Apart from the obvious physical differences, there really isn’t much to discuss here. Clearly the biggest difference from the previous model is the lack of a keyboard. This is a good thing, and something I’ve been asking for for a very long time. Is the virtual keyboard experience great? No, it’s kind of terrible actually, but I don’t care because I’ll almost never use it. I used it during the initial setup to punch in my Wi-Fi information, but going forward I likely will use it only to create new collections, something I expect to do maybe twice a year. As far as I’m concerned, the removal of the keyboard is a (huge) net win.
Another big physical difference is weight. The Kindle 3 is 8.5/8.7(3G) ounces and the new Kindle is 5.98 ounces–a reduction of 30%! Given that the Kindle 3 is great for multi-hour, one-handed reading sessions, you can just imagine that the new model almost becomes invisible. We are fast approaching the point where it really does feel like you’re holding a small stack of paper. It’s great. (This is another ding on the touch models, which weigh in at 7.5/7.8(3G) ounces.)
As I’ve pointed out in previous reviews, the refresh rate of the screen isn’t that important, because after just a bit of use you get used to the delay, and from that point on you simply don’t notice it. You read. That said, with respect to refresh speed, I can’t detect any real difference between this screen and the one on the Kindle 3. There may be a difference (I’ve read that the new model is supposed to refresh faster), but side-by-side I just can’t see it.
One odd thing I did notice when playing with both devices today was that page turns on the Kindle 3 always flashed the entire screen (including the non-text border surrounding the content); on the new Kindle the entire screen is flashed every sixth page turn. This does make the transitions slightly less jarring, but again, the flashing (no matter how egregious), is something you won’t notice after a while.
The readability of the display on the new model is better, but only slightly. I don’t know if it’s just better contrast or what, but the new screen definitely looks cleaner and crisper when put next to the old model. I have a feeling though that if I were to look at the screens an hour apart I probably couldn’t tell a difference.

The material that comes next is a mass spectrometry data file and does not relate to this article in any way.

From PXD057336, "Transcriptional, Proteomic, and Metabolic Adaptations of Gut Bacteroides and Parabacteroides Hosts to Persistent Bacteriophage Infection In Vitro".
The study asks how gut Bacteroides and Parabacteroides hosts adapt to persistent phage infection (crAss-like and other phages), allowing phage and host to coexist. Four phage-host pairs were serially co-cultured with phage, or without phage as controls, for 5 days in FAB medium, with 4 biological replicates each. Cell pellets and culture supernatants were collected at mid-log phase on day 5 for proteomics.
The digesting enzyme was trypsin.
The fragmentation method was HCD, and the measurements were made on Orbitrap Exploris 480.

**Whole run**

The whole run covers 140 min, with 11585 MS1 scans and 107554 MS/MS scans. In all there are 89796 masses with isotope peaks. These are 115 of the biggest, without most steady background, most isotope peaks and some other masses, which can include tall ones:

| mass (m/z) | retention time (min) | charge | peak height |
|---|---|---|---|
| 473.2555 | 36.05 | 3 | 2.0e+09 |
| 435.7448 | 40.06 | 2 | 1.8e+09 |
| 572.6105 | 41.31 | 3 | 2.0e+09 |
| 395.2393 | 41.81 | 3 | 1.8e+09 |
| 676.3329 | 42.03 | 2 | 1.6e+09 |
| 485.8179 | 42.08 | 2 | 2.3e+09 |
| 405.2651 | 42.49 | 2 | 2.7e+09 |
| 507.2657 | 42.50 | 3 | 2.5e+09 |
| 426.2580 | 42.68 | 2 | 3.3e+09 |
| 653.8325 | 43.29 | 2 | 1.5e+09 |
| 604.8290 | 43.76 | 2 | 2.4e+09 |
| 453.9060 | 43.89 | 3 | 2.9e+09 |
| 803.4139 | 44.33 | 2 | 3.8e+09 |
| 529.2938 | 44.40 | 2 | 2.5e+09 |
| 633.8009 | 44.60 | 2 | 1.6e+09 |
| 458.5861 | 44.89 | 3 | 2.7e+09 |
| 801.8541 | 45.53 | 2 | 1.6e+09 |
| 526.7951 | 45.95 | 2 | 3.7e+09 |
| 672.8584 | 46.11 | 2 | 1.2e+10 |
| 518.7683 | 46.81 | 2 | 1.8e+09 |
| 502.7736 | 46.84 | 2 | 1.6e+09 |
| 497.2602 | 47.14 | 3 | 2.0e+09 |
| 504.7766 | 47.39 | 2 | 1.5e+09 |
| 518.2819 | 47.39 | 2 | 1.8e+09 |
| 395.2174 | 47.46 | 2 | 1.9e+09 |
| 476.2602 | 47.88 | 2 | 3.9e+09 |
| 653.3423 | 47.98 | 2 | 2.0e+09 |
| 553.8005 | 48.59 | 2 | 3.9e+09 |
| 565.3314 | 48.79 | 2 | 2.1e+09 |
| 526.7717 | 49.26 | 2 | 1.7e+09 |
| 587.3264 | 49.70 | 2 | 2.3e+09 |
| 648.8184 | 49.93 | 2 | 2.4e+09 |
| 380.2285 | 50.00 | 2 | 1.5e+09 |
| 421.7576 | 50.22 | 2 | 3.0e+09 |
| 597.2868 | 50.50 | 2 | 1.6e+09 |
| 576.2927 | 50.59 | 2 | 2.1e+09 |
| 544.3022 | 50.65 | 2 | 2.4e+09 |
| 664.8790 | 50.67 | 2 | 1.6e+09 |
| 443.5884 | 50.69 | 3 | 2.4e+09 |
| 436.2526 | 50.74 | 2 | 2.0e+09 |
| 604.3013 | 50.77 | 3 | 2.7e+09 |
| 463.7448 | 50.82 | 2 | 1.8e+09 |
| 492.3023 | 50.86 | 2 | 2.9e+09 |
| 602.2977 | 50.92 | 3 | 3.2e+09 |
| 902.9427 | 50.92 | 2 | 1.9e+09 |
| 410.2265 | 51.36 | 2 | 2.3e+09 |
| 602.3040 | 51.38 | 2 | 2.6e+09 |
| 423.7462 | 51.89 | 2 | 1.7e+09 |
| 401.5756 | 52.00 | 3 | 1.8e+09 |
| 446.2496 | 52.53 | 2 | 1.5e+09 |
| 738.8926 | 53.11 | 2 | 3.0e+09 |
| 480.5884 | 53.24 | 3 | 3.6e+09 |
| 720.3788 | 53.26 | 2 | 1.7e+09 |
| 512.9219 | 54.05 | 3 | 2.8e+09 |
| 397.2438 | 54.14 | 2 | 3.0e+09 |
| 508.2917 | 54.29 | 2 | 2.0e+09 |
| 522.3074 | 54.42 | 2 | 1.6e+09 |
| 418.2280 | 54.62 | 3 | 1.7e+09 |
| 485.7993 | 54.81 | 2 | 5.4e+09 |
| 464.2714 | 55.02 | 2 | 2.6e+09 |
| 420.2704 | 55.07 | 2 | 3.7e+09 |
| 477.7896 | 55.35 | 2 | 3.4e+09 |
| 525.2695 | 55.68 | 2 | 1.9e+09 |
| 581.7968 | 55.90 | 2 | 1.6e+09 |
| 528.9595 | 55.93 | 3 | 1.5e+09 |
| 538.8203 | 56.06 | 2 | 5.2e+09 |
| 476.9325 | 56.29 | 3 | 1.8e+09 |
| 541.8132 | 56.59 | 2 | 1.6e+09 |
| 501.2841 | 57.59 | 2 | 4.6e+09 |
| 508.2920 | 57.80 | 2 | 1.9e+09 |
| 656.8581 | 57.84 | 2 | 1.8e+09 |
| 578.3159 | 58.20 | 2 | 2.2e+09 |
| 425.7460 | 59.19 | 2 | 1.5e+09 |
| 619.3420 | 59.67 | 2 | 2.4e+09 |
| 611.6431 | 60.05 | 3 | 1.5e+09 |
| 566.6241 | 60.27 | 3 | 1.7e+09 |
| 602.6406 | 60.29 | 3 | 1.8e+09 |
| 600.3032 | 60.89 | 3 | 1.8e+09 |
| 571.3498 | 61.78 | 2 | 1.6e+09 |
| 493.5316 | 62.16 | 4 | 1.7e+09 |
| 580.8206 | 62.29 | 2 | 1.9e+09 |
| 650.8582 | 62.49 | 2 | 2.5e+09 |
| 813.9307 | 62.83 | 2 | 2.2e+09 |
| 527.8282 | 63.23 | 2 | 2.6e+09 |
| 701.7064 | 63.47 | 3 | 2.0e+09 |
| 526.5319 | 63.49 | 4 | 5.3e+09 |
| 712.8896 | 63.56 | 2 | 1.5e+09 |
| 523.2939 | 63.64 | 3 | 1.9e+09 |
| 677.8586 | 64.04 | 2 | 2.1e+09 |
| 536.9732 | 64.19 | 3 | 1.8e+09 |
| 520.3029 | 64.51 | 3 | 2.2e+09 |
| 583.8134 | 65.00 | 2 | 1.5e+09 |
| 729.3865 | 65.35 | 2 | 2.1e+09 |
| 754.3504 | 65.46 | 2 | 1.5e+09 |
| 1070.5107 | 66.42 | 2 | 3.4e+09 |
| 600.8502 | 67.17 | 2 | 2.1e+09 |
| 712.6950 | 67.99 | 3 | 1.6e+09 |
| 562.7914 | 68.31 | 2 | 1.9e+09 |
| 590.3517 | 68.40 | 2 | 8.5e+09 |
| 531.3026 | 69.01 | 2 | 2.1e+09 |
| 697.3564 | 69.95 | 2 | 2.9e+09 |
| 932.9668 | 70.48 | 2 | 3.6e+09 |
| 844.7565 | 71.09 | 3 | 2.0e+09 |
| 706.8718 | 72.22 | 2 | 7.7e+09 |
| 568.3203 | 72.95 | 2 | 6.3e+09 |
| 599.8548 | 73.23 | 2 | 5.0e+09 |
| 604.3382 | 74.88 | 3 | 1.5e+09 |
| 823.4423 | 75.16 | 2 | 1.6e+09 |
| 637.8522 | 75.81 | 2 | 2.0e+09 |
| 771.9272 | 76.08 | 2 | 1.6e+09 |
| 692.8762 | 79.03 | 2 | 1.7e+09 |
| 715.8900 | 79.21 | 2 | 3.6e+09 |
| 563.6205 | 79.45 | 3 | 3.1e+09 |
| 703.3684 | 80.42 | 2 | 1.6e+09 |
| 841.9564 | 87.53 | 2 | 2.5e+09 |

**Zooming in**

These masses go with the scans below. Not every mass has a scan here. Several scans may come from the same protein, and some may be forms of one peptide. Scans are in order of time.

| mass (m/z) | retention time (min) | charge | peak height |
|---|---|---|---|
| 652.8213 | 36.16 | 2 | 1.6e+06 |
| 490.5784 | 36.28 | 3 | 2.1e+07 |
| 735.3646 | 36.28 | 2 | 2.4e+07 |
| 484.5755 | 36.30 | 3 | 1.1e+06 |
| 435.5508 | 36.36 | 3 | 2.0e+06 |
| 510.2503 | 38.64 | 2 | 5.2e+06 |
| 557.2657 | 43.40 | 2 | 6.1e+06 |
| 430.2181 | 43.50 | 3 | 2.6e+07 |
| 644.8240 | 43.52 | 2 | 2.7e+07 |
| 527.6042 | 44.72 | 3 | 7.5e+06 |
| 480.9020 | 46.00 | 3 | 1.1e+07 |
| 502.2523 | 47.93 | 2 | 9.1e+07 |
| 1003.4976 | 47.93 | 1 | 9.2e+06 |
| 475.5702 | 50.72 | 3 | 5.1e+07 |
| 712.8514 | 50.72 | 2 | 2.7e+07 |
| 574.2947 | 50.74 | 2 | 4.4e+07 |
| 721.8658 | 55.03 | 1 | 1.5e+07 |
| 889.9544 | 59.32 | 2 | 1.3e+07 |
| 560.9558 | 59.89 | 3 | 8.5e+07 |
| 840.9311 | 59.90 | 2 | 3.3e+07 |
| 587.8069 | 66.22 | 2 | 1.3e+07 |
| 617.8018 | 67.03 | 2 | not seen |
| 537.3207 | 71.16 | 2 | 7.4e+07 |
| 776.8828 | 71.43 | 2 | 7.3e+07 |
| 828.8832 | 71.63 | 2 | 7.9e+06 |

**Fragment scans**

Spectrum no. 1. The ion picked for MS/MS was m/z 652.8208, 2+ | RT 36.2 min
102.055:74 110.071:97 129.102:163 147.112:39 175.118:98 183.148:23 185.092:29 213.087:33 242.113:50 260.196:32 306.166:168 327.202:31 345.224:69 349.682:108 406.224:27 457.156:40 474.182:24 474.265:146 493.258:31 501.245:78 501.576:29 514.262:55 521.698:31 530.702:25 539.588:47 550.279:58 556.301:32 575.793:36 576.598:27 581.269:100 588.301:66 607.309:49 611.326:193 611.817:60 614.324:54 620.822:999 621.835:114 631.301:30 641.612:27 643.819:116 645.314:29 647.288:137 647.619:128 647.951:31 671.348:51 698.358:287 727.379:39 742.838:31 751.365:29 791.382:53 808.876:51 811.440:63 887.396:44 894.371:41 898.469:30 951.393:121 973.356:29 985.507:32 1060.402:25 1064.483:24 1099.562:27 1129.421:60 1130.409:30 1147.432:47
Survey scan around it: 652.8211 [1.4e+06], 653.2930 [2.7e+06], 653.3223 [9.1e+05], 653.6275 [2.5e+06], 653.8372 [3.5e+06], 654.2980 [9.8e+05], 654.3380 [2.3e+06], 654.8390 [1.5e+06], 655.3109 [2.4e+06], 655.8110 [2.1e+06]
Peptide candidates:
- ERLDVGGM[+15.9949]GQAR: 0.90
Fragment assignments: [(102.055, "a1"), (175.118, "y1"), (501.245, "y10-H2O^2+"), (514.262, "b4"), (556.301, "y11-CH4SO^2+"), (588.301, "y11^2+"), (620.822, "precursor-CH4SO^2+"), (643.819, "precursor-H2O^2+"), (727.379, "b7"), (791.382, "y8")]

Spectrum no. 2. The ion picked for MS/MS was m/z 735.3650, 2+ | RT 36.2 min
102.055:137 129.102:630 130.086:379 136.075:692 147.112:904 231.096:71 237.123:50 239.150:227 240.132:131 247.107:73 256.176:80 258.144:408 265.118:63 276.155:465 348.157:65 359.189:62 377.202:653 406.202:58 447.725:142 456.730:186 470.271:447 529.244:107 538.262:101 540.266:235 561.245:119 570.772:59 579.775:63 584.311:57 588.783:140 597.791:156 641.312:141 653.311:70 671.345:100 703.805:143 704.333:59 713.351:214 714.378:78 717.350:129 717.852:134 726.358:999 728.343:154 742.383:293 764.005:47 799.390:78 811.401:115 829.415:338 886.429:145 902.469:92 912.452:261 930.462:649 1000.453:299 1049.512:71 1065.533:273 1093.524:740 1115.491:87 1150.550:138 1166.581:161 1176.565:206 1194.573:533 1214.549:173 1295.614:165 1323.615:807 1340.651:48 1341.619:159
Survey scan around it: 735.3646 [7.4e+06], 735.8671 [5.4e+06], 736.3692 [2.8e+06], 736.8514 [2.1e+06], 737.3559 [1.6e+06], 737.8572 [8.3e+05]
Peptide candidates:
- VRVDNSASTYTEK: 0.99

My main niggle with the new Kindle has to do with the page-turn buttons. They have the same basic design as those on the Kindle 3 (i.e., they’re flush with the side and top of the device and have a short travel height), but are noticeably smaller and thinner (due in part to the smaller bezel on the new model). As you might suspect, their smaller size makes them feel a bit more fragile than I’d like. They have a nice action to them, but I almost wish they required a bit more pressure to activate. (I have to assume that they require so little pressure because of the lightness of the device.)
As with the Kindle 3, the five-way controller feels very solid. That said, I think it should have been placed in the bottom-right corner of the device (as on the Kindle 3), instead of in the center. (Sorry lefties!) 99% of the time I’m holding the device with my right hand and pressing the next-page button with my thumb; on the Kindle 3 I could just jump down to the controller with my thumb (without having to use my left hand at all), but on the latest model I have to hold the device with my left hand while I press the controller with my right thumb.
From Amazon: In general, send personal documents to your firstname.lastname@example.org address to wirelessly transfer personal documents to your Kindle over Wi-Fi as well as to the e-mail address associated with your Amazon.com account at no charge. If you are not able to connect your Kindle via Wi-Fi, send your documents to your email@example.com address. The files will be sent to your Kindle over Wi-Fi if available. If Wi-Fi is not available, the files will be sent via 3G for a small fee. ↩
By the way, if you’re still using Reeder on the iPad and haven’t given Mr. Reader a try, I suggest you check it out. Once I started using it I never went back. ↩